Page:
Open Access Case Report

Pulmonary Hypertension from Cardiorenal Sequelae in an 18-Year-Old 46, XY Phenotypically Female Patient with Denys-Drash Syndrome: Case Report and Review of Literature

Mouhamed Nashawi MD1*, Abdullah Ghali BS2, Momin Hussain BS2, David Momtaz BS2, Aum Mhapankar BS2, Katie Struck BS2 and Robert Chilton DO FACC, FAHA, MACOI, FSCAI2

1Department of Internal Medicine, Baylor Scott & White All Saints Medical Center, Texas, USA

2Division of Medicine-Cardiology, UT Health San Antonio, San Antonio, Texas, USA

Corresponding Author

Received Date: June 09, 2021;  Published Date: June 23, 2021


Denys-Drash Syndrome (DDS) is a rare cause of end-stage renal disease (ESRD) stemming from genetic mutations in the Wilms’ tumor 1 (WT1) gene. Albeit uncommon, it and other congenital nephropathies (e.g., Frasier syndrome) may warrant a clinical workup of cardiovascular disease in symptomatic patients with cardiopulmonary deficits, as the latter is associated with renal dysfunction given the multifarious physiologic roles and nodes of action concerning the kidneys. These include not only serving as a site of neural and hormonal stimuli that affect systemic equilibrium, but the regulation of blood pressure and osmolality as well. The cardiorenal demise classically seen in later stages of chronic kidney disease (CKD) in relatively older adults may arise earlier in these patients. We report the case of an 18-year-old 46, XY phenotypic female with DDS who complained of increasingly nettlesome dyspnea. Initially, she presented with a low index of suspicion for diminished cardiopulmonary fitness. However, further clinical workup which included catheterization and cardiac imaging was significant for findings of pulmonary hypertension.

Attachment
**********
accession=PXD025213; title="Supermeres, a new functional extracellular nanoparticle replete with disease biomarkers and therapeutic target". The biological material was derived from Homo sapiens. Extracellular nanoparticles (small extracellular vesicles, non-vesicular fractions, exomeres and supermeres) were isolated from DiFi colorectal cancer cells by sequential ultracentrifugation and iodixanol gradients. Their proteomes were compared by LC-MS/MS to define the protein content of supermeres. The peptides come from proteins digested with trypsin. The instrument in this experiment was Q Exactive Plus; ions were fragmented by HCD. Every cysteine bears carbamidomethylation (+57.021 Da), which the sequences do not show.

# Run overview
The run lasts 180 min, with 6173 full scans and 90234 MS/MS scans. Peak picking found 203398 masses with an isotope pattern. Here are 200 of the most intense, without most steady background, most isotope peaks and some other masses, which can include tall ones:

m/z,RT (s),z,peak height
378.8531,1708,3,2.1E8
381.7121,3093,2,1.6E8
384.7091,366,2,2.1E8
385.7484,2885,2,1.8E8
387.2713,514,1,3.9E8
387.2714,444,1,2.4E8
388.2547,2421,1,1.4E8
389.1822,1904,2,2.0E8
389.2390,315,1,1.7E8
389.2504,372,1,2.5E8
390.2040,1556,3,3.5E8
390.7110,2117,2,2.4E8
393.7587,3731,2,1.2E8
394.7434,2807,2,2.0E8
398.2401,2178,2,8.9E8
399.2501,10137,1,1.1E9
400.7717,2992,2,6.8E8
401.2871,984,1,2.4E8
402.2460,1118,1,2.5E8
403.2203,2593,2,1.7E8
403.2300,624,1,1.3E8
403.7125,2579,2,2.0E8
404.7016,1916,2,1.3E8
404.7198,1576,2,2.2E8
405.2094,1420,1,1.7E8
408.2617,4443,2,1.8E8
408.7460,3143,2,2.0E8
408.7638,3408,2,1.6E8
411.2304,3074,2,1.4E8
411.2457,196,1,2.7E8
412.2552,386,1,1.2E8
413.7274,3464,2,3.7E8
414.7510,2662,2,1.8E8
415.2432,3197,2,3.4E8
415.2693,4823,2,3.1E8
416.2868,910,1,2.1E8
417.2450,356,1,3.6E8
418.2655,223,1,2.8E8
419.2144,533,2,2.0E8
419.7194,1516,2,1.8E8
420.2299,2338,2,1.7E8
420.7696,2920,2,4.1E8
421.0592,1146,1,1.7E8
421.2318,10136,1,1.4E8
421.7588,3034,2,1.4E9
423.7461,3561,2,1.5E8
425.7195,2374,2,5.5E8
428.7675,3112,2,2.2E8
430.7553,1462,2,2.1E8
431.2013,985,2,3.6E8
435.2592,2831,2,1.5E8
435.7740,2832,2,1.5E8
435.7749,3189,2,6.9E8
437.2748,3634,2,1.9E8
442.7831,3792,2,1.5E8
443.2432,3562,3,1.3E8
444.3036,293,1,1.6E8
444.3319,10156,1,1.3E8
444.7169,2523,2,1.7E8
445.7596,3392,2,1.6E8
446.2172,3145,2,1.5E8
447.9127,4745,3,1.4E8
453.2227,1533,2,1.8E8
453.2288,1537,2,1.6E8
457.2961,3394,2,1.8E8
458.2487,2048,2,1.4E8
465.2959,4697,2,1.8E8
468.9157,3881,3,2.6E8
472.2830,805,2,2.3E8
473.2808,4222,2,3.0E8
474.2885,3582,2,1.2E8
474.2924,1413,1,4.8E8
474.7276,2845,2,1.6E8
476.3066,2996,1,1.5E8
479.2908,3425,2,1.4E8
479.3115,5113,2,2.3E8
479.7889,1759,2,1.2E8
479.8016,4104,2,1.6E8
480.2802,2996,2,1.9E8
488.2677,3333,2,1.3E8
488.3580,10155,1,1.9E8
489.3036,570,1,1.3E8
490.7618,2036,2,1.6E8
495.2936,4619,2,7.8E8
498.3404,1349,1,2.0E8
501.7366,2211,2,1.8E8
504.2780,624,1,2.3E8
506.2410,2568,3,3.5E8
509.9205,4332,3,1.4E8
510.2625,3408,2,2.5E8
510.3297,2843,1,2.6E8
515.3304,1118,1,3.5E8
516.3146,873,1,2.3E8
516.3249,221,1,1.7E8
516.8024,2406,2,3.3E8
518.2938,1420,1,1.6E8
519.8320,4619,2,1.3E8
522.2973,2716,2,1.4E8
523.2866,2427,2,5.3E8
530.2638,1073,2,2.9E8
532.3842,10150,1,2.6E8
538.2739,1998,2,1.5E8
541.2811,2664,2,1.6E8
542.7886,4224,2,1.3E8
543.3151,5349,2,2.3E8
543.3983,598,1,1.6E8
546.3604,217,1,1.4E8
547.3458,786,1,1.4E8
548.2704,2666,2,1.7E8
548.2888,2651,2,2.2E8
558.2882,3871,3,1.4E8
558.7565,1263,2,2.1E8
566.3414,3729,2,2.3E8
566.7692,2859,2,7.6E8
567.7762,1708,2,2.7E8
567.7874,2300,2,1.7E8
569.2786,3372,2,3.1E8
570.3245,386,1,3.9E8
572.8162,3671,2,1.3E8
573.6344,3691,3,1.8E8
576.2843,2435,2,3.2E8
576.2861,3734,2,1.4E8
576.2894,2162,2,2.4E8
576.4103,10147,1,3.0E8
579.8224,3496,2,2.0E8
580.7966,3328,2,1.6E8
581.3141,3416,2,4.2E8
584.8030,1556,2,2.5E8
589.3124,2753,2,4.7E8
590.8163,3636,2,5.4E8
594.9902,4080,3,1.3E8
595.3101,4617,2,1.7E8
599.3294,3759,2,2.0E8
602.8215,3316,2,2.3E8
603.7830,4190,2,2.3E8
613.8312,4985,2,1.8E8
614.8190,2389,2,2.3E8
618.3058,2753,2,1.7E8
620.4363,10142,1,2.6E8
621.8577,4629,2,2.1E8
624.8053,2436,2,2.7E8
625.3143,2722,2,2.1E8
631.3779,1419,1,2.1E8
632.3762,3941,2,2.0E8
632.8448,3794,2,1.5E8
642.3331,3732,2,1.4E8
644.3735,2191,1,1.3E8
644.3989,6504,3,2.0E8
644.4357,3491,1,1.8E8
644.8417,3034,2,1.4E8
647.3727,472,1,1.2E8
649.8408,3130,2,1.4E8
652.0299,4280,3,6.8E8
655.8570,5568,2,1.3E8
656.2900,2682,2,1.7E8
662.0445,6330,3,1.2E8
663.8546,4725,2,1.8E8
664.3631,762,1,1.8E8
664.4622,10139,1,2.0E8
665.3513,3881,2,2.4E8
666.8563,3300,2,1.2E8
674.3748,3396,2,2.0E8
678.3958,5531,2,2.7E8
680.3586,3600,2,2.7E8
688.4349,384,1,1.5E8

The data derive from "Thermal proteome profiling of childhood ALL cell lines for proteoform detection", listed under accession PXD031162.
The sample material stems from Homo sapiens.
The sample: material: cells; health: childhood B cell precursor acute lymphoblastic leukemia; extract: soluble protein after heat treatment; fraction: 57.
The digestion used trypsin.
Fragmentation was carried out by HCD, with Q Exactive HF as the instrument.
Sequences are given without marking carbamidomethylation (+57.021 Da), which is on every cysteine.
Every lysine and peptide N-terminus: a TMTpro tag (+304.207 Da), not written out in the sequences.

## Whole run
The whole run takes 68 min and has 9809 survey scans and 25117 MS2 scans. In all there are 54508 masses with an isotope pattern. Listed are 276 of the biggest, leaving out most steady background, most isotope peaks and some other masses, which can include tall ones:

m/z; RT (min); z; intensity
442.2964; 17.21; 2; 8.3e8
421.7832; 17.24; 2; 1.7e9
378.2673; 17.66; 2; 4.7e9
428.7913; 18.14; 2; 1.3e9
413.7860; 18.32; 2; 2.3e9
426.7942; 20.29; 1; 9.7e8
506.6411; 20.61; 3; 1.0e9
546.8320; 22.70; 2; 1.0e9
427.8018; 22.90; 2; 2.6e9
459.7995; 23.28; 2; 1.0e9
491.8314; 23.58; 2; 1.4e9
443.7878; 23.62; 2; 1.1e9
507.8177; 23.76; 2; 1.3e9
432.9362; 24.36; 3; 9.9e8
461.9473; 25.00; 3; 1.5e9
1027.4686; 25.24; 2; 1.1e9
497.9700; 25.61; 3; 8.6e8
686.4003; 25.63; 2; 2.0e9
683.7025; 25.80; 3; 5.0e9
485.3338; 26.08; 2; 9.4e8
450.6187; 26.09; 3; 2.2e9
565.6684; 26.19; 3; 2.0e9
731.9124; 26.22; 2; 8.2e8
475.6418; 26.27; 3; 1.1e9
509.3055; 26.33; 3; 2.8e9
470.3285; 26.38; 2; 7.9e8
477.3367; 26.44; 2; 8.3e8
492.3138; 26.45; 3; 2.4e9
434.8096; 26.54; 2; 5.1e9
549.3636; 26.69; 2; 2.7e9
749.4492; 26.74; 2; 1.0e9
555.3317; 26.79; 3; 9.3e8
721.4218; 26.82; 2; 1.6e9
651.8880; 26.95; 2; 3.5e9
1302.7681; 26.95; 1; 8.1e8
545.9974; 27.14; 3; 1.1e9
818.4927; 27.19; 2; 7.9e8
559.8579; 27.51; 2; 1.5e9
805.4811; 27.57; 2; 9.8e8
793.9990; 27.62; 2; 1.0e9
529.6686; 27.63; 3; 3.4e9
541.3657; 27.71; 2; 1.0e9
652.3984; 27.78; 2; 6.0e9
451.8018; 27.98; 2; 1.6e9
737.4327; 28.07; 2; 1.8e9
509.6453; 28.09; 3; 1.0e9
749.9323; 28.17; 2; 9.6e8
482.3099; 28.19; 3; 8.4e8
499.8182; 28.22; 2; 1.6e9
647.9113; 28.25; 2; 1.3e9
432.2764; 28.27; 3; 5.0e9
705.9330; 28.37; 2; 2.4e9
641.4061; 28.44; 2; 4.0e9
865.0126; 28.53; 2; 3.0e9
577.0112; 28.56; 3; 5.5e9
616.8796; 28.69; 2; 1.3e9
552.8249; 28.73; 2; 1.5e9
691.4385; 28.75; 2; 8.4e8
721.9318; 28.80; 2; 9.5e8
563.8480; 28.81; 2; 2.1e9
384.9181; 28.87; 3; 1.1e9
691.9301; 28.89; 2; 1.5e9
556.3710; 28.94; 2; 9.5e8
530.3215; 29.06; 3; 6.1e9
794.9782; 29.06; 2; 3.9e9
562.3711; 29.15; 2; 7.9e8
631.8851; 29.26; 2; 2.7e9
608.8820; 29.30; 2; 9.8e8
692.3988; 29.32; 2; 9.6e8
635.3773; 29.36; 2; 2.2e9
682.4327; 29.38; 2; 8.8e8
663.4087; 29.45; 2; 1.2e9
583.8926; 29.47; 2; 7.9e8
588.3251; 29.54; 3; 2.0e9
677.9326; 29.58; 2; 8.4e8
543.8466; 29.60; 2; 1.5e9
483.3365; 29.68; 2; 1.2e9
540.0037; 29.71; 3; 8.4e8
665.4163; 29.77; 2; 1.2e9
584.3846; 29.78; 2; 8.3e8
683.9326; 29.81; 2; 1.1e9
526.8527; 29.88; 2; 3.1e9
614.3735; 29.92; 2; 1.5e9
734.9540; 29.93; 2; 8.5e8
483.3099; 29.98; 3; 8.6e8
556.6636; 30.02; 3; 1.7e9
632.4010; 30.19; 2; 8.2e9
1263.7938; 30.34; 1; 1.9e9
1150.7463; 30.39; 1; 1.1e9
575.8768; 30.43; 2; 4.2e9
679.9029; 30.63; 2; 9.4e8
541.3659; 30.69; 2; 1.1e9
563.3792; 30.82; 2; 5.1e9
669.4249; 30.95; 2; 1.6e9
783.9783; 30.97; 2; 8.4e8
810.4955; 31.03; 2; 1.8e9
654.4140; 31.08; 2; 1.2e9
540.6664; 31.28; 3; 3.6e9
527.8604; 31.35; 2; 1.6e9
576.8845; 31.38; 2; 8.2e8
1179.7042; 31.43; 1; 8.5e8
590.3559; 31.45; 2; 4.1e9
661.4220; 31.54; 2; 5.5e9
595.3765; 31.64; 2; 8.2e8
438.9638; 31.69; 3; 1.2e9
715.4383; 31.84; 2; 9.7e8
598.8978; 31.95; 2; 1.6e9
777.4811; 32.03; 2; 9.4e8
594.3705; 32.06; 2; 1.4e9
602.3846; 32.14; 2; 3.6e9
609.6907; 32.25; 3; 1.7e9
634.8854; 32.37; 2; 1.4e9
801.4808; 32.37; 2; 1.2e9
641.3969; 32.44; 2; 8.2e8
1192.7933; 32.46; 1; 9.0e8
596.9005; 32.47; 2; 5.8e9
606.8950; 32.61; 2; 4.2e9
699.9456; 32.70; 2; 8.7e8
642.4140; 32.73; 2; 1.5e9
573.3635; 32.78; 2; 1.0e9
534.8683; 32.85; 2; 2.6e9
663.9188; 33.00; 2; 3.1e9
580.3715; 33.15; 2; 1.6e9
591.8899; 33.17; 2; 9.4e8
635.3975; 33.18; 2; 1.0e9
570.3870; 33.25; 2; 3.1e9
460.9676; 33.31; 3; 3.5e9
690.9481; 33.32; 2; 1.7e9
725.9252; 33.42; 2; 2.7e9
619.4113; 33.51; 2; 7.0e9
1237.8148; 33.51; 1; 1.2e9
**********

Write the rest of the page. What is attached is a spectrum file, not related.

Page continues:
Keywords: Pulmonary hypertension, Heart failure, Cardiorenal, Denys-drash, Echocardiography, Wilms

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